Burges was strongly influenced in his work by the work of architect and theorist Augustus Welby Northmore Pugin. From 1849 the young architect also made several trips to Europe during which he visited northern and southern France, Italy, Sicily, Greece, the Ottoman Empire, Belgium, the Netherlands, Switzerland, Germany and Spain, where he visited and studied Gothic buildings. He also studied Japanese, Indian, Scandinavian and North African art. His focus was on 13th century architecture and his drawing was influenced by the medieval sketchbook of Villard de Honnecourt and Albrecht Dürer.[2] In the 1850s and 1860s he gained international recognition as an expert on medieval buildings, although he lacked the systematic approach of Viollet-le-Duc. At the same time, he developed a very personal Gothic Revival architectural style until the mid-1860s, influenced less by the English Gothic than by the French Gothic, but above all by an eclectic mixture of French, Italian, Arabic, Japanese and Pompeian influences, sometimes called the Burges style.

The Arab Room ceiling – Cardiff Castle

The Arab Room ceiling – Cardiff Castle, Farwestern Photo by Gregg M. Erickson [CC BY 3.0]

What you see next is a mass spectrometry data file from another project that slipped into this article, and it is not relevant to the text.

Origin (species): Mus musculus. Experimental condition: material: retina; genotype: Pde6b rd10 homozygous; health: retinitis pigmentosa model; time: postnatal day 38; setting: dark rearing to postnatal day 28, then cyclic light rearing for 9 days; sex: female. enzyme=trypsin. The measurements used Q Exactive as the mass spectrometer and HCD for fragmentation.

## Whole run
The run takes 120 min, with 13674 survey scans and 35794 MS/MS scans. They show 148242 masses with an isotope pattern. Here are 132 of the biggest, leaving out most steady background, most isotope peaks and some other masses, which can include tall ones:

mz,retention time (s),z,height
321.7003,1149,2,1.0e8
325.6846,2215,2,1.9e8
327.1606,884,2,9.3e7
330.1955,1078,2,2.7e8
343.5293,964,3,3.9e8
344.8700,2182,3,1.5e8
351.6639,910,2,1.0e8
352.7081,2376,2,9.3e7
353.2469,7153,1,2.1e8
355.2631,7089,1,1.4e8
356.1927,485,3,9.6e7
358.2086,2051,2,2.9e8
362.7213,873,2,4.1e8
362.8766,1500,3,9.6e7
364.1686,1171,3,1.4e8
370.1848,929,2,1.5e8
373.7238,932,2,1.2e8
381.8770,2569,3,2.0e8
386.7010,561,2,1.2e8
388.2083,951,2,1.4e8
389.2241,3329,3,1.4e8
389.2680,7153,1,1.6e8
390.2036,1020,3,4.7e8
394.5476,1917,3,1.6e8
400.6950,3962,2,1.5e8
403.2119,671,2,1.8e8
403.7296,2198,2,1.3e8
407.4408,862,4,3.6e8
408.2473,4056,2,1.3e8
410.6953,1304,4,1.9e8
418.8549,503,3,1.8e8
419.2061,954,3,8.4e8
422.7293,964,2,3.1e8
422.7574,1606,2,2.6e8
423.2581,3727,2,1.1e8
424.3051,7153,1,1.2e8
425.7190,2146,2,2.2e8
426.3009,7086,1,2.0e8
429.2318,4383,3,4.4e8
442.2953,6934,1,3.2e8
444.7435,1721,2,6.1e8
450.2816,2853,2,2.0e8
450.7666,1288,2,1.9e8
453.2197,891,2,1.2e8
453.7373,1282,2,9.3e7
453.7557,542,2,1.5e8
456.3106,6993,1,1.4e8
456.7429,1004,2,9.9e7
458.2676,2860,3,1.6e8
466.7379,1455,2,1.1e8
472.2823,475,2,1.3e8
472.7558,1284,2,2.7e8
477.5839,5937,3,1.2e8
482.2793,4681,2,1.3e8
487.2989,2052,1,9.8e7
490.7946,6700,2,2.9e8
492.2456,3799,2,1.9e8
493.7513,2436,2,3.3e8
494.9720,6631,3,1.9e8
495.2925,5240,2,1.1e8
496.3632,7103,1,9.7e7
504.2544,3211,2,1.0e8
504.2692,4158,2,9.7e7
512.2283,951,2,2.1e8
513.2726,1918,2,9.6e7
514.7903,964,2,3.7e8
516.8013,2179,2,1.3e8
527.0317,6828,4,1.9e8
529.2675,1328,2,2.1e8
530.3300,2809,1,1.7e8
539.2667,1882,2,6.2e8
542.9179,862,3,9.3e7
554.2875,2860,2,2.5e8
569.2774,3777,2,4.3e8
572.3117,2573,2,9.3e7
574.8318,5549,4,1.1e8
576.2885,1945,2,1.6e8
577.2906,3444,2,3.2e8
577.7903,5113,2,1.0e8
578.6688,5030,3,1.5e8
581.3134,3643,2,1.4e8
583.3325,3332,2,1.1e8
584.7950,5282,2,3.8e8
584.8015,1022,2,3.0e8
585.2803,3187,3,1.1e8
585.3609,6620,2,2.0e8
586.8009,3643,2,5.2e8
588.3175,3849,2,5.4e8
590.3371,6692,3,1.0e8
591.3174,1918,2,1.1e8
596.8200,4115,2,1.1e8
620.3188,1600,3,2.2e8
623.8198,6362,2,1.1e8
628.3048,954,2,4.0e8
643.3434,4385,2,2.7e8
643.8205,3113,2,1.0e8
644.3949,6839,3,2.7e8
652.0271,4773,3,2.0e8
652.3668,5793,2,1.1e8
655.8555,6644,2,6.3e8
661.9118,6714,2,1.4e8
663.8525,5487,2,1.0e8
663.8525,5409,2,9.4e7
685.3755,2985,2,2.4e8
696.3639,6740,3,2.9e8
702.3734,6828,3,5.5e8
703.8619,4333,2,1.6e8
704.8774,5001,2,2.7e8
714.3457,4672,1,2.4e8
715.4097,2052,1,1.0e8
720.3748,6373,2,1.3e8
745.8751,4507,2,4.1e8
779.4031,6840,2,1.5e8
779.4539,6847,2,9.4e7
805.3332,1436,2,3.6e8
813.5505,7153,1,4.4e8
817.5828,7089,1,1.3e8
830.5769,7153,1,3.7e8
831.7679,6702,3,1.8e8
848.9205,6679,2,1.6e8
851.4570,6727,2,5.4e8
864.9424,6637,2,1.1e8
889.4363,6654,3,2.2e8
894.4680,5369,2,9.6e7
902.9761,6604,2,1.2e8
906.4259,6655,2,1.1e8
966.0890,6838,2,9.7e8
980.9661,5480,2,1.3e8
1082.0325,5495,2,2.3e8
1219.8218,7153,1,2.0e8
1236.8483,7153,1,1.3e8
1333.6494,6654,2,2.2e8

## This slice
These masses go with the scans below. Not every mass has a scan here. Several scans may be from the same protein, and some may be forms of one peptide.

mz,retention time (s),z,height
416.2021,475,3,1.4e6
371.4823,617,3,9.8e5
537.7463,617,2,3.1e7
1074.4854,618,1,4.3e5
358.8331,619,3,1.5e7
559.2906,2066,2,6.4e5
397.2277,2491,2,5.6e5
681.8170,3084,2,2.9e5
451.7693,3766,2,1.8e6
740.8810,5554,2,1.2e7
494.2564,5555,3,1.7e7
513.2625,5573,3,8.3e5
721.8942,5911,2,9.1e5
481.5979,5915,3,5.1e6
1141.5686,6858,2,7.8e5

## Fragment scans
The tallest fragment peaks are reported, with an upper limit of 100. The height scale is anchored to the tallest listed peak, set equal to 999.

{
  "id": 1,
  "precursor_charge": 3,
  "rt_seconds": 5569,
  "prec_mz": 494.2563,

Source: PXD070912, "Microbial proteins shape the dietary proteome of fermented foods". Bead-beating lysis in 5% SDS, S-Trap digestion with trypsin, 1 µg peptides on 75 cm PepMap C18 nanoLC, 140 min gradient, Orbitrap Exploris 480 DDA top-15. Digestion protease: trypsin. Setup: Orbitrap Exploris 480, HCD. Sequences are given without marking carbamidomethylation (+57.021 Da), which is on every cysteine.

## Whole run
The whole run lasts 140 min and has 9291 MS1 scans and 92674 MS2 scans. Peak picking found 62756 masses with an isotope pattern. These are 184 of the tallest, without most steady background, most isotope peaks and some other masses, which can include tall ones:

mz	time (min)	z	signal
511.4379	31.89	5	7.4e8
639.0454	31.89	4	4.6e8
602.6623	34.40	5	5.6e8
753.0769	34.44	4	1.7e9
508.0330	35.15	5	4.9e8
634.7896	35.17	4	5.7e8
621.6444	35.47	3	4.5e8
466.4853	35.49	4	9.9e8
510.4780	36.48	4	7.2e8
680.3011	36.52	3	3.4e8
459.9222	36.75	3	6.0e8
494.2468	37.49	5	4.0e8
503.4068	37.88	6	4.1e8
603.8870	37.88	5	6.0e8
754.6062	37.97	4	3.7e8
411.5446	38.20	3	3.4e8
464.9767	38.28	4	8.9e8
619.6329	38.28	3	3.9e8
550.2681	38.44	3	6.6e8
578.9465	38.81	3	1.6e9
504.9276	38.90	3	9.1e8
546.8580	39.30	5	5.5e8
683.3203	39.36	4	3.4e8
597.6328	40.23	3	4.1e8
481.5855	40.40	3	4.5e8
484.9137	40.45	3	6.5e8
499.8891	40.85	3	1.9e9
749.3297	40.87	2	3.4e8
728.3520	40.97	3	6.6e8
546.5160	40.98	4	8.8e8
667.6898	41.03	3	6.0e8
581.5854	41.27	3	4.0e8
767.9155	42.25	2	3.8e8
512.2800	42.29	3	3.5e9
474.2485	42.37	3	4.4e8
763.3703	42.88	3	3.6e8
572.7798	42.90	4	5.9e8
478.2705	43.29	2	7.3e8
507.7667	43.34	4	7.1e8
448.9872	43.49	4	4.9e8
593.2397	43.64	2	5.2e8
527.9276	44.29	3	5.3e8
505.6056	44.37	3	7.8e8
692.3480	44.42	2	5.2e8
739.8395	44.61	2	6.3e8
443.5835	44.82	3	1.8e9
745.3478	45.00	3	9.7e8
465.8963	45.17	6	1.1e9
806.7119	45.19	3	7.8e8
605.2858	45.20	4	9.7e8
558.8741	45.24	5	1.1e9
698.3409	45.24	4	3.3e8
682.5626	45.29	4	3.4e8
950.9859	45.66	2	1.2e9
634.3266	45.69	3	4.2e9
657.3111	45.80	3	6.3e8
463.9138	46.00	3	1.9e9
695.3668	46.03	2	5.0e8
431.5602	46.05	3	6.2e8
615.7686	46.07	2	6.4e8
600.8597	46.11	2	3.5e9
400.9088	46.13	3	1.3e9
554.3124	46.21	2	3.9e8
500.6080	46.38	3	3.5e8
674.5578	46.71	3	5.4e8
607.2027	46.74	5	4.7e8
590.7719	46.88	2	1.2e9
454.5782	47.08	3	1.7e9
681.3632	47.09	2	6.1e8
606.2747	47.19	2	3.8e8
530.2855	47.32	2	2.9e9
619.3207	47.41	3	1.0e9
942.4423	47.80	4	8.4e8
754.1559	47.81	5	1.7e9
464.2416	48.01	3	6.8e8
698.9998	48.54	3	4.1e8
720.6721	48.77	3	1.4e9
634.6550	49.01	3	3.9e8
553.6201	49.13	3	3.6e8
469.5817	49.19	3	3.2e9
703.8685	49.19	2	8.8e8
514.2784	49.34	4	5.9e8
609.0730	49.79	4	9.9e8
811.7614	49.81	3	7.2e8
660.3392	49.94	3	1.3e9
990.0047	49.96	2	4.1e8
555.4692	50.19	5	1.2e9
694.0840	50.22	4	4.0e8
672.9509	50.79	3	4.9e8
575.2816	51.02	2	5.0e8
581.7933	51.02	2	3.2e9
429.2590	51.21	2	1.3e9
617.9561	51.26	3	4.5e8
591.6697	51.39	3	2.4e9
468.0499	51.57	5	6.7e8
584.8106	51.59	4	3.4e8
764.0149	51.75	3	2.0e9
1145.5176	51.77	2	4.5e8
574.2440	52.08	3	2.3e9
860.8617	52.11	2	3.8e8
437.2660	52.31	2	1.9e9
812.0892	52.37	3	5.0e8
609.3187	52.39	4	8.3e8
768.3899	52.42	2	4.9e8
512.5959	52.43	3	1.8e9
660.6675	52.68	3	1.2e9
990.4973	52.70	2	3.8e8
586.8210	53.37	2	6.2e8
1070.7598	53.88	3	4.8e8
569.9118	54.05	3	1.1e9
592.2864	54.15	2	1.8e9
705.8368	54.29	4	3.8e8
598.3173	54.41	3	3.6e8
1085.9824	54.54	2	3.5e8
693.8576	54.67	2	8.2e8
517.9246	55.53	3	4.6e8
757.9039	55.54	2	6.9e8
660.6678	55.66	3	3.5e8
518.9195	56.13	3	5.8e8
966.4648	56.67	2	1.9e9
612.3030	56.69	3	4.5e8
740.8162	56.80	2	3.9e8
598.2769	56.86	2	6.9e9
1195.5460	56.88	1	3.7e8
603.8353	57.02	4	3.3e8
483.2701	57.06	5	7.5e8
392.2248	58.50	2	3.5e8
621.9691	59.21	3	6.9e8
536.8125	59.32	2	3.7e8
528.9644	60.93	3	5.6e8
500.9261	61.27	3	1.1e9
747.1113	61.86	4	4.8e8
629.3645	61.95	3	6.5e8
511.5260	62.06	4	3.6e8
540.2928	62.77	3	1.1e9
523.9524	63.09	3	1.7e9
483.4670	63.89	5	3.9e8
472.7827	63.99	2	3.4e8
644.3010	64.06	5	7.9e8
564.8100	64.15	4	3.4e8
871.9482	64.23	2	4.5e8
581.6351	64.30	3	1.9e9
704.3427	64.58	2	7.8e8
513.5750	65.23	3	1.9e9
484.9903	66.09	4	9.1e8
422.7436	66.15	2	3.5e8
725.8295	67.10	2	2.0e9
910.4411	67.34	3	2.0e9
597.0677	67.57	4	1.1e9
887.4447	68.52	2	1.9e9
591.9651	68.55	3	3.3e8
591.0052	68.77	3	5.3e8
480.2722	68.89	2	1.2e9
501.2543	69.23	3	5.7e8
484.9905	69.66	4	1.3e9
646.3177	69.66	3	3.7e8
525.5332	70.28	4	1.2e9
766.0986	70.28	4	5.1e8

Churches and Fairy Tale Castles

Burg’s short career was varied. His first major commission, the construction of St Finbarre’s Cathedral in Cork, came at the age of 35 in 1863. Other sacred buildings designed by him include All Saints Church in Fleet in Hampshire, the extension of St Michael’s Church in Brighton, Christ the Consoler Church in Skelton-on-Ure in Yorkshire and St Mary’s Church in Studley Royal. In 1865 Burges met the young Marquess of Bute. The young nobleman, who owned the port of Cardiff, was considered the richest man in the world and was enthusiastic about the Middle Ages. Burges recognized that he could realize his own architectural ideas for the rich Marquess. After first building a new chapel for Bute’s ancestral seat, Mount Stuart, he was commissioned to develop Cardiff Castle as a residence for the Marquess. Bute created a richly designed fairytale castle, which he elaborately and imaginatively designed inside, whereby the deeply religious Bute set the themes. In 1872 the Castle Coch, not far from Cardiff, was built, which is externally the reconstruction of a medieval castle, but inside it is also richly decorated.

Cardiff Castle in the 1890s

Cardiff Castle in the 1890s, Unknown; published by the Detroit Publishing Co. [Public domain]

An Architectural Fantasy World